DOJ: Toss the cartoonist's appeal out of e-book case

The U.S. Department of Justice says Bob Kohn, who filed some of his arguments as a cartoon strip, has no standing in the case involving five book publishers and Apple.

Part of the cartoon strip filed with a federal court by eMusic founder Bob Kohn. Bob Kohn

Bob Kohn, the founder of eMusic and apparently an amateur cartoonist, has had his laughs but he has no standing in an antitrust case involving five top publishers and Apple, the U.S. Department of Justice argued this week.

Kohn is trying to stop the settlement agreement between the DOJ and three of the five publishers accused earlier this year of conspiring with Apple to raise e-book prices. A U.S. District Court denied Kohn's motion to intervene in the case, and he filed an appeal with the U.S. Court of Appeals for the Second Circuit.

On Tuesday, DOJ lawyers filed a motion asking that Kohn's appeal be dismissed. The DOJ seemed to suggest that Kohn's attempt to intervene wasn't serious when they noted that he filed an amicus brief in the lower court that was in comic-strip form. Kohn also responded to the DOJ's objections to his brief with a comic strip. The strip shows Kohn as cartoon figure making his arguments to his daughter.

No doubt that Kohn, an antitrust lawyer who founded eMusic in 1998 and is now CEO of RoyaltyShare, wins points for humor and creativity, but the government says he has no place in this litigation.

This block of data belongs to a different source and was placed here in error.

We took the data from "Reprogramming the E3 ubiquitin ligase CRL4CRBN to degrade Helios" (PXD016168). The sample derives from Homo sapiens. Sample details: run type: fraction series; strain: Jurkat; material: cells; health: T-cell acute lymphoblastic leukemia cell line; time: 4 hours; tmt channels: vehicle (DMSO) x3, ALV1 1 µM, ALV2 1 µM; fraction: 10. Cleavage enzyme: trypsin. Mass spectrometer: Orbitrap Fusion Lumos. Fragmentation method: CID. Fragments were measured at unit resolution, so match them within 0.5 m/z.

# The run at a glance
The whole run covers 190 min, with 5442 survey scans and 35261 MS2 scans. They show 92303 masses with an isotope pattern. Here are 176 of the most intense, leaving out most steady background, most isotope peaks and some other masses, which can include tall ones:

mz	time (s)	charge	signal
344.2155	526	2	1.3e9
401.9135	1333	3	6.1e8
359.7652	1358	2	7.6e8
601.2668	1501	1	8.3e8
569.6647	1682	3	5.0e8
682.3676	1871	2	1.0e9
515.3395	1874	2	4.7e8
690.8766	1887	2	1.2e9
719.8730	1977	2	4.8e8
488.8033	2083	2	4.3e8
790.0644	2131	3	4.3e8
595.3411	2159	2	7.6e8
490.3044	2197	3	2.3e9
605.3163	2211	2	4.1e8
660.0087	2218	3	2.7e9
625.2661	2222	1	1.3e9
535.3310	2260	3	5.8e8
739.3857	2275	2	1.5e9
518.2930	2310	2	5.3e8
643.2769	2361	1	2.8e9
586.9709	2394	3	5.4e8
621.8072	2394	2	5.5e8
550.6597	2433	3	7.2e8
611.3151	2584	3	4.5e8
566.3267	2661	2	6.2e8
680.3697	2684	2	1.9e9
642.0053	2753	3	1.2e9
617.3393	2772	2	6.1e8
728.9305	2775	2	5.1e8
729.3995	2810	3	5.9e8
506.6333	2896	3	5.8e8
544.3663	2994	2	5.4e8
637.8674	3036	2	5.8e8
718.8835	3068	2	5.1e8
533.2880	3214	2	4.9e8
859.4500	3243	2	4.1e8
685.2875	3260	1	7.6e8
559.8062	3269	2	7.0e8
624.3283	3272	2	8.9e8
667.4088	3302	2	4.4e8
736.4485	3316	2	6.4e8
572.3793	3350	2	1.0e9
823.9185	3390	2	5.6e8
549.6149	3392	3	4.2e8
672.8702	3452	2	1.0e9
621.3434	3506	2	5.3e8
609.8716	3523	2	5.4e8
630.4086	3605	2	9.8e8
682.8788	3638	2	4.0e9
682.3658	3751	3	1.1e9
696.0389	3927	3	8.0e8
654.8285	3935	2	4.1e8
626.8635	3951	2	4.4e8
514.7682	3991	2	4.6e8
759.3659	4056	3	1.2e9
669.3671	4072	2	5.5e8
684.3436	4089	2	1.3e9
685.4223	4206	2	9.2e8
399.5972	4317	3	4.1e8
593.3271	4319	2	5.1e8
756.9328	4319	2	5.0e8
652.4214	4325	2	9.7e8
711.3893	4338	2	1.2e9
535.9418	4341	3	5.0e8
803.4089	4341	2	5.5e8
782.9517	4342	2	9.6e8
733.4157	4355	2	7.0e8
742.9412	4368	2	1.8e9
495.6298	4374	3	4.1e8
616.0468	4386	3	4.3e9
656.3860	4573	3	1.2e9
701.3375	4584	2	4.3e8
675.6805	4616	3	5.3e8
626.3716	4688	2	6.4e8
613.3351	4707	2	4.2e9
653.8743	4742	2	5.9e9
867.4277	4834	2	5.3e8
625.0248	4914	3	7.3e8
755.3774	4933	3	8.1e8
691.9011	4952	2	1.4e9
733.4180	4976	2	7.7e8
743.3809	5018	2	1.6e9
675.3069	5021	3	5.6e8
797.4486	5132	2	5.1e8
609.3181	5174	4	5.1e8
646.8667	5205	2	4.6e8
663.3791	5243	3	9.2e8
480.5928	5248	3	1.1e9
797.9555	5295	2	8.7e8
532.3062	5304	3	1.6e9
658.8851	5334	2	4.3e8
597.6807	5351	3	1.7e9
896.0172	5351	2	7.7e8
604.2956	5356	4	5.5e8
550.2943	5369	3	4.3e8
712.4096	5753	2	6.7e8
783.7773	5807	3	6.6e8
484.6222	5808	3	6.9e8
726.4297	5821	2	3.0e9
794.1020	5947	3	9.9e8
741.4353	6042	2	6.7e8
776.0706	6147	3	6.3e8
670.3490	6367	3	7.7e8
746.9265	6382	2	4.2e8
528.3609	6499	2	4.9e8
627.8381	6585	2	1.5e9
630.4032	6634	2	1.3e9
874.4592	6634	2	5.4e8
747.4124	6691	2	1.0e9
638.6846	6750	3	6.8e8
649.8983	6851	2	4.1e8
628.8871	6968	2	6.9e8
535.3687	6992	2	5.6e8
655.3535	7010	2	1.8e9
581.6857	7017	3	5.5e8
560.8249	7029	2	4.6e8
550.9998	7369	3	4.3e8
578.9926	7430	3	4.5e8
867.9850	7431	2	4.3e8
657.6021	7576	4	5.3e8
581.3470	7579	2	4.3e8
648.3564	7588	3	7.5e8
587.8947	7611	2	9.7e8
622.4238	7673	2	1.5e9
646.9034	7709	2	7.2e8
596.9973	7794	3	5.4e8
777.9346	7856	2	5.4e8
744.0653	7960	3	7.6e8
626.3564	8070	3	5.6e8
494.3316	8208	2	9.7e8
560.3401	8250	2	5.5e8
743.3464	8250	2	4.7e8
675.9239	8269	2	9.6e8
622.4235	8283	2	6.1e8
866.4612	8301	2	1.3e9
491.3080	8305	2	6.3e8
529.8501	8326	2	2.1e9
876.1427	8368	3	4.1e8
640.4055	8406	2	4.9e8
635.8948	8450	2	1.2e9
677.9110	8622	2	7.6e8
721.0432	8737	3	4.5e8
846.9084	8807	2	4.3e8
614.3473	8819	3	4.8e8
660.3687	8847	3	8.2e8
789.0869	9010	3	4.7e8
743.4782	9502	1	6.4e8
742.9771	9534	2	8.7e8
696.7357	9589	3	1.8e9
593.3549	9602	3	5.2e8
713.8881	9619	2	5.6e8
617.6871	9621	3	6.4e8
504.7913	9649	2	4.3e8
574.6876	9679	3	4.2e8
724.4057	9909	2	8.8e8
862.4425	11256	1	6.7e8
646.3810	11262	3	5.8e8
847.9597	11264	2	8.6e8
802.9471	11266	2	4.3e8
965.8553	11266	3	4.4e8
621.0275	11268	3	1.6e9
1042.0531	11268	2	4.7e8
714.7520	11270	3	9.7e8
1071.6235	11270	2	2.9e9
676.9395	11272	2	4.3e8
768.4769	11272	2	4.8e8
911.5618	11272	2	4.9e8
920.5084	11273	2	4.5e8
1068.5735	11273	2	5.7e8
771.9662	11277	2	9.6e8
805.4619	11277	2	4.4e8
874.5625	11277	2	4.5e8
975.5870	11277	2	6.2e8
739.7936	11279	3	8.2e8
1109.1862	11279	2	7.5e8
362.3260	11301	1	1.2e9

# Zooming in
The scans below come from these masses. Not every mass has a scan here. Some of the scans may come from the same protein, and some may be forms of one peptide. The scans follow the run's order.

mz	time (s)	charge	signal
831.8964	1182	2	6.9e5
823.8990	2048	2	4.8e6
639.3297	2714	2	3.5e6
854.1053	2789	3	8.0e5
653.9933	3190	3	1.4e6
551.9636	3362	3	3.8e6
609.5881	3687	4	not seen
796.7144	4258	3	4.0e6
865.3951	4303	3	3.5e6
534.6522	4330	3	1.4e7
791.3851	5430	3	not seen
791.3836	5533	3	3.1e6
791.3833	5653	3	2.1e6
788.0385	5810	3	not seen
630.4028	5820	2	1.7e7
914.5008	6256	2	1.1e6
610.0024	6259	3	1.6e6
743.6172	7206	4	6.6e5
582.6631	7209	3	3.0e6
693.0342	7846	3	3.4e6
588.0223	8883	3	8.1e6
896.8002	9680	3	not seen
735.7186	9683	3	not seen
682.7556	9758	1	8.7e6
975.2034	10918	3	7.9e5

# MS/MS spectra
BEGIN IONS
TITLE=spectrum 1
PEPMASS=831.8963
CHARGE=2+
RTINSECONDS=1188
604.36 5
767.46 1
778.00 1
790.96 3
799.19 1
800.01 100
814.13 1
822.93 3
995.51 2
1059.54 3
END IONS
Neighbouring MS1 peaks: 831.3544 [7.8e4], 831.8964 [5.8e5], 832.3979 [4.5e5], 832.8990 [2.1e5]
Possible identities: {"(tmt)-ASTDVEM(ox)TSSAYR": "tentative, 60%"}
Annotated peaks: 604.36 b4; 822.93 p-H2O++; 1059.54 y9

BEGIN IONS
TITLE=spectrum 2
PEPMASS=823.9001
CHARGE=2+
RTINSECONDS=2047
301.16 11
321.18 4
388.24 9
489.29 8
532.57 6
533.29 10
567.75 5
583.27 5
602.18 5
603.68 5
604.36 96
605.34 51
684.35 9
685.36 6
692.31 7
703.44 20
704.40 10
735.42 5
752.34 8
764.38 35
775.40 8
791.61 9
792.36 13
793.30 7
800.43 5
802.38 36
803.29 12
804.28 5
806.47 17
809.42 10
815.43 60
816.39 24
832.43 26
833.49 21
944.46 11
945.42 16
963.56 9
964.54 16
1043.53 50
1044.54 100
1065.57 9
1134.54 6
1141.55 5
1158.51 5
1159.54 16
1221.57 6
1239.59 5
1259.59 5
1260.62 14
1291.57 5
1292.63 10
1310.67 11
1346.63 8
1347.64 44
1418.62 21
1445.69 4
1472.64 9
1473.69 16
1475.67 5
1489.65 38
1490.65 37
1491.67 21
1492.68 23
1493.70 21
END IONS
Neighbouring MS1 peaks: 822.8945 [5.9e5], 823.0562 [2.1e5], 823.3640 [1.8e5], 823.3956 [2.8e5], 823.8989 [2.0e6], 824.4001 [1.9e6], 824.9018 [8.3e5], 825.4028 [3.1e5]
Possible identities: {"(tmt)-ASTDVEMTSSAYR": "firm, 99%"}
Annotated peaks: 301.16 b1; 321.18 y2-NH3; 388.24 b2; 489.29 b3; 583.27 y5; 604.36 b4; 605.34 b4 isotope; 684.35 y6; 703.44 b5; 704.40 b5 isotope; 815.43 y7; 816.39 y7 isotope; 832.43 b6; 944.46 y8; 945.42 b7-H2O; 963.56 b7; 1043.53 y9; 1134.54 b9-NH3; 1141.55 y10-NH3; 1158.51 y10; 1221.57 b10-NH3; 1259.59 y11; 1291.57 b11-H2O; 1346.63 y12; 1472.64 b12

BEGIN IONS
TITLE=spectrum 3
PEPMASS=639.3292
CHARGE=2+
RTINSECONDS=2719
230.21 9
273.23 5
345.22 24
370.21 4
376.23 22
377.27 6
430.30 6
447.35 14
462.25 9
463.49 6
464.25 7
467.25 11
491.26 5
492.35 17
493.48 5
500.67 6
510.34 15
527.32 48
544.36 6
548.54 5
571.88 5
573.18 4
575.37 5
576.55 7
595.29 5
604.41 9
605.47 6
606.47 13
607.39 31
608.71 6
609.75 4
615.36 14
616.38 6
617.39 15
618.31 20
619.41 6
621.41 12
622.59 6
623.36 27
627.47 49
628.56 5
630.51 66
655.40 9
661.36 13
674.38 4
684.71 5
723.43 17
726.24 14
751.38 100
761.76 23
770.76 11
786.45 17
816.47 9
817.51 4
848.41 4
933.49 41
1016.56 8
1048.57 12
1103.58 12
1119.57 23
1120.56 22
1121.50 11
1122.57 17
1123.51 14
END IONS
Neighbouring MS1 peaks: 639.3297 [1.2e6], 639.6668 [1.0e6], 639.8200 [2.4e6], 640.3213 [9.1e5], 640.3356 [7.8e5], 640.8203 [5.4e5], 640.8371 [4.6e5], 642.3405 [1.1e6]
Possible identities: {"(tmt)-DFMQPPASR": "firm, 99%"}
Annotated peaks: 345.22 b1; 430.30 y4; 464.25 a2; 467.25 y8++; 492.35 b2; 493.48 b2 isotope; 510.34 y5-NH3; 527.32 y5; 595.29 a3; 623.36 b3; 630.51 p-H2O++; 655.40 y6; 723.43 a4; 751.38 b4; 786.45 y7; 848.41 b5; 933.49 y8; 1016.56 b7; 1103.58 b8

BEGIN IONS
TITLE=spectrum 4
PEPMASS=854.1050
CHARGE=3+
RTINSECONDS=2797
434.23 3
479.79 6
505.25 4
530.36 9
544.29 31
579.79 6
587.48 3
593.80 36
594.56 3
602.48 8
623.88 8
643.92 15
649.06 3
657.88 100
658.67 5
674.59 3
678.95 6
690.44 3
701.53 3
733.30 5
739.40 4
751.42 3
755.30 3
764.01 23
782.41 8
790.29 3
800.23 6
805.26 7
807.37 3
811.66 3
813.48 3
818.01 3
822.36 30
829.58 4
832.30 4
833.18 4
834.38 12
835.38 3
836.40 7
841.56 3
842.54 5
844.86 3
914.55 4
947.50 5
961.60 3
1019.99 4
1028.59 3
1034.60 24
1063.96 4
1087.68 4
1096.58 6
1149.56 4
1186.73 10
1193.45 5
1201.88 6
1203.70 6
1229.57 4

DOJ lawyers noted that the lower court rejected his arguments because the final settlement "does not bind Kohn and he does not identify any personal interest affected by it...Kohn lacks standing to pursue this appeal."

In April, the DOJ reached a settlement agreement with Lagardere SCA's Hachette Book Group, News Corp.'s HarperCollins Publishers, and Simon & Schuster (owned by CBS, which publishes CNET).

Apple, Macmillan Publishers (owned by Germany's Verlagsgruppe Georg von Holtzbrinck holding company), and Pearson PLC's Penguin Group have not settled the case. The three accused publishers that have settled have agreed to allow Amazon and Barnes & Noble to reduce the prices of their e-books.

 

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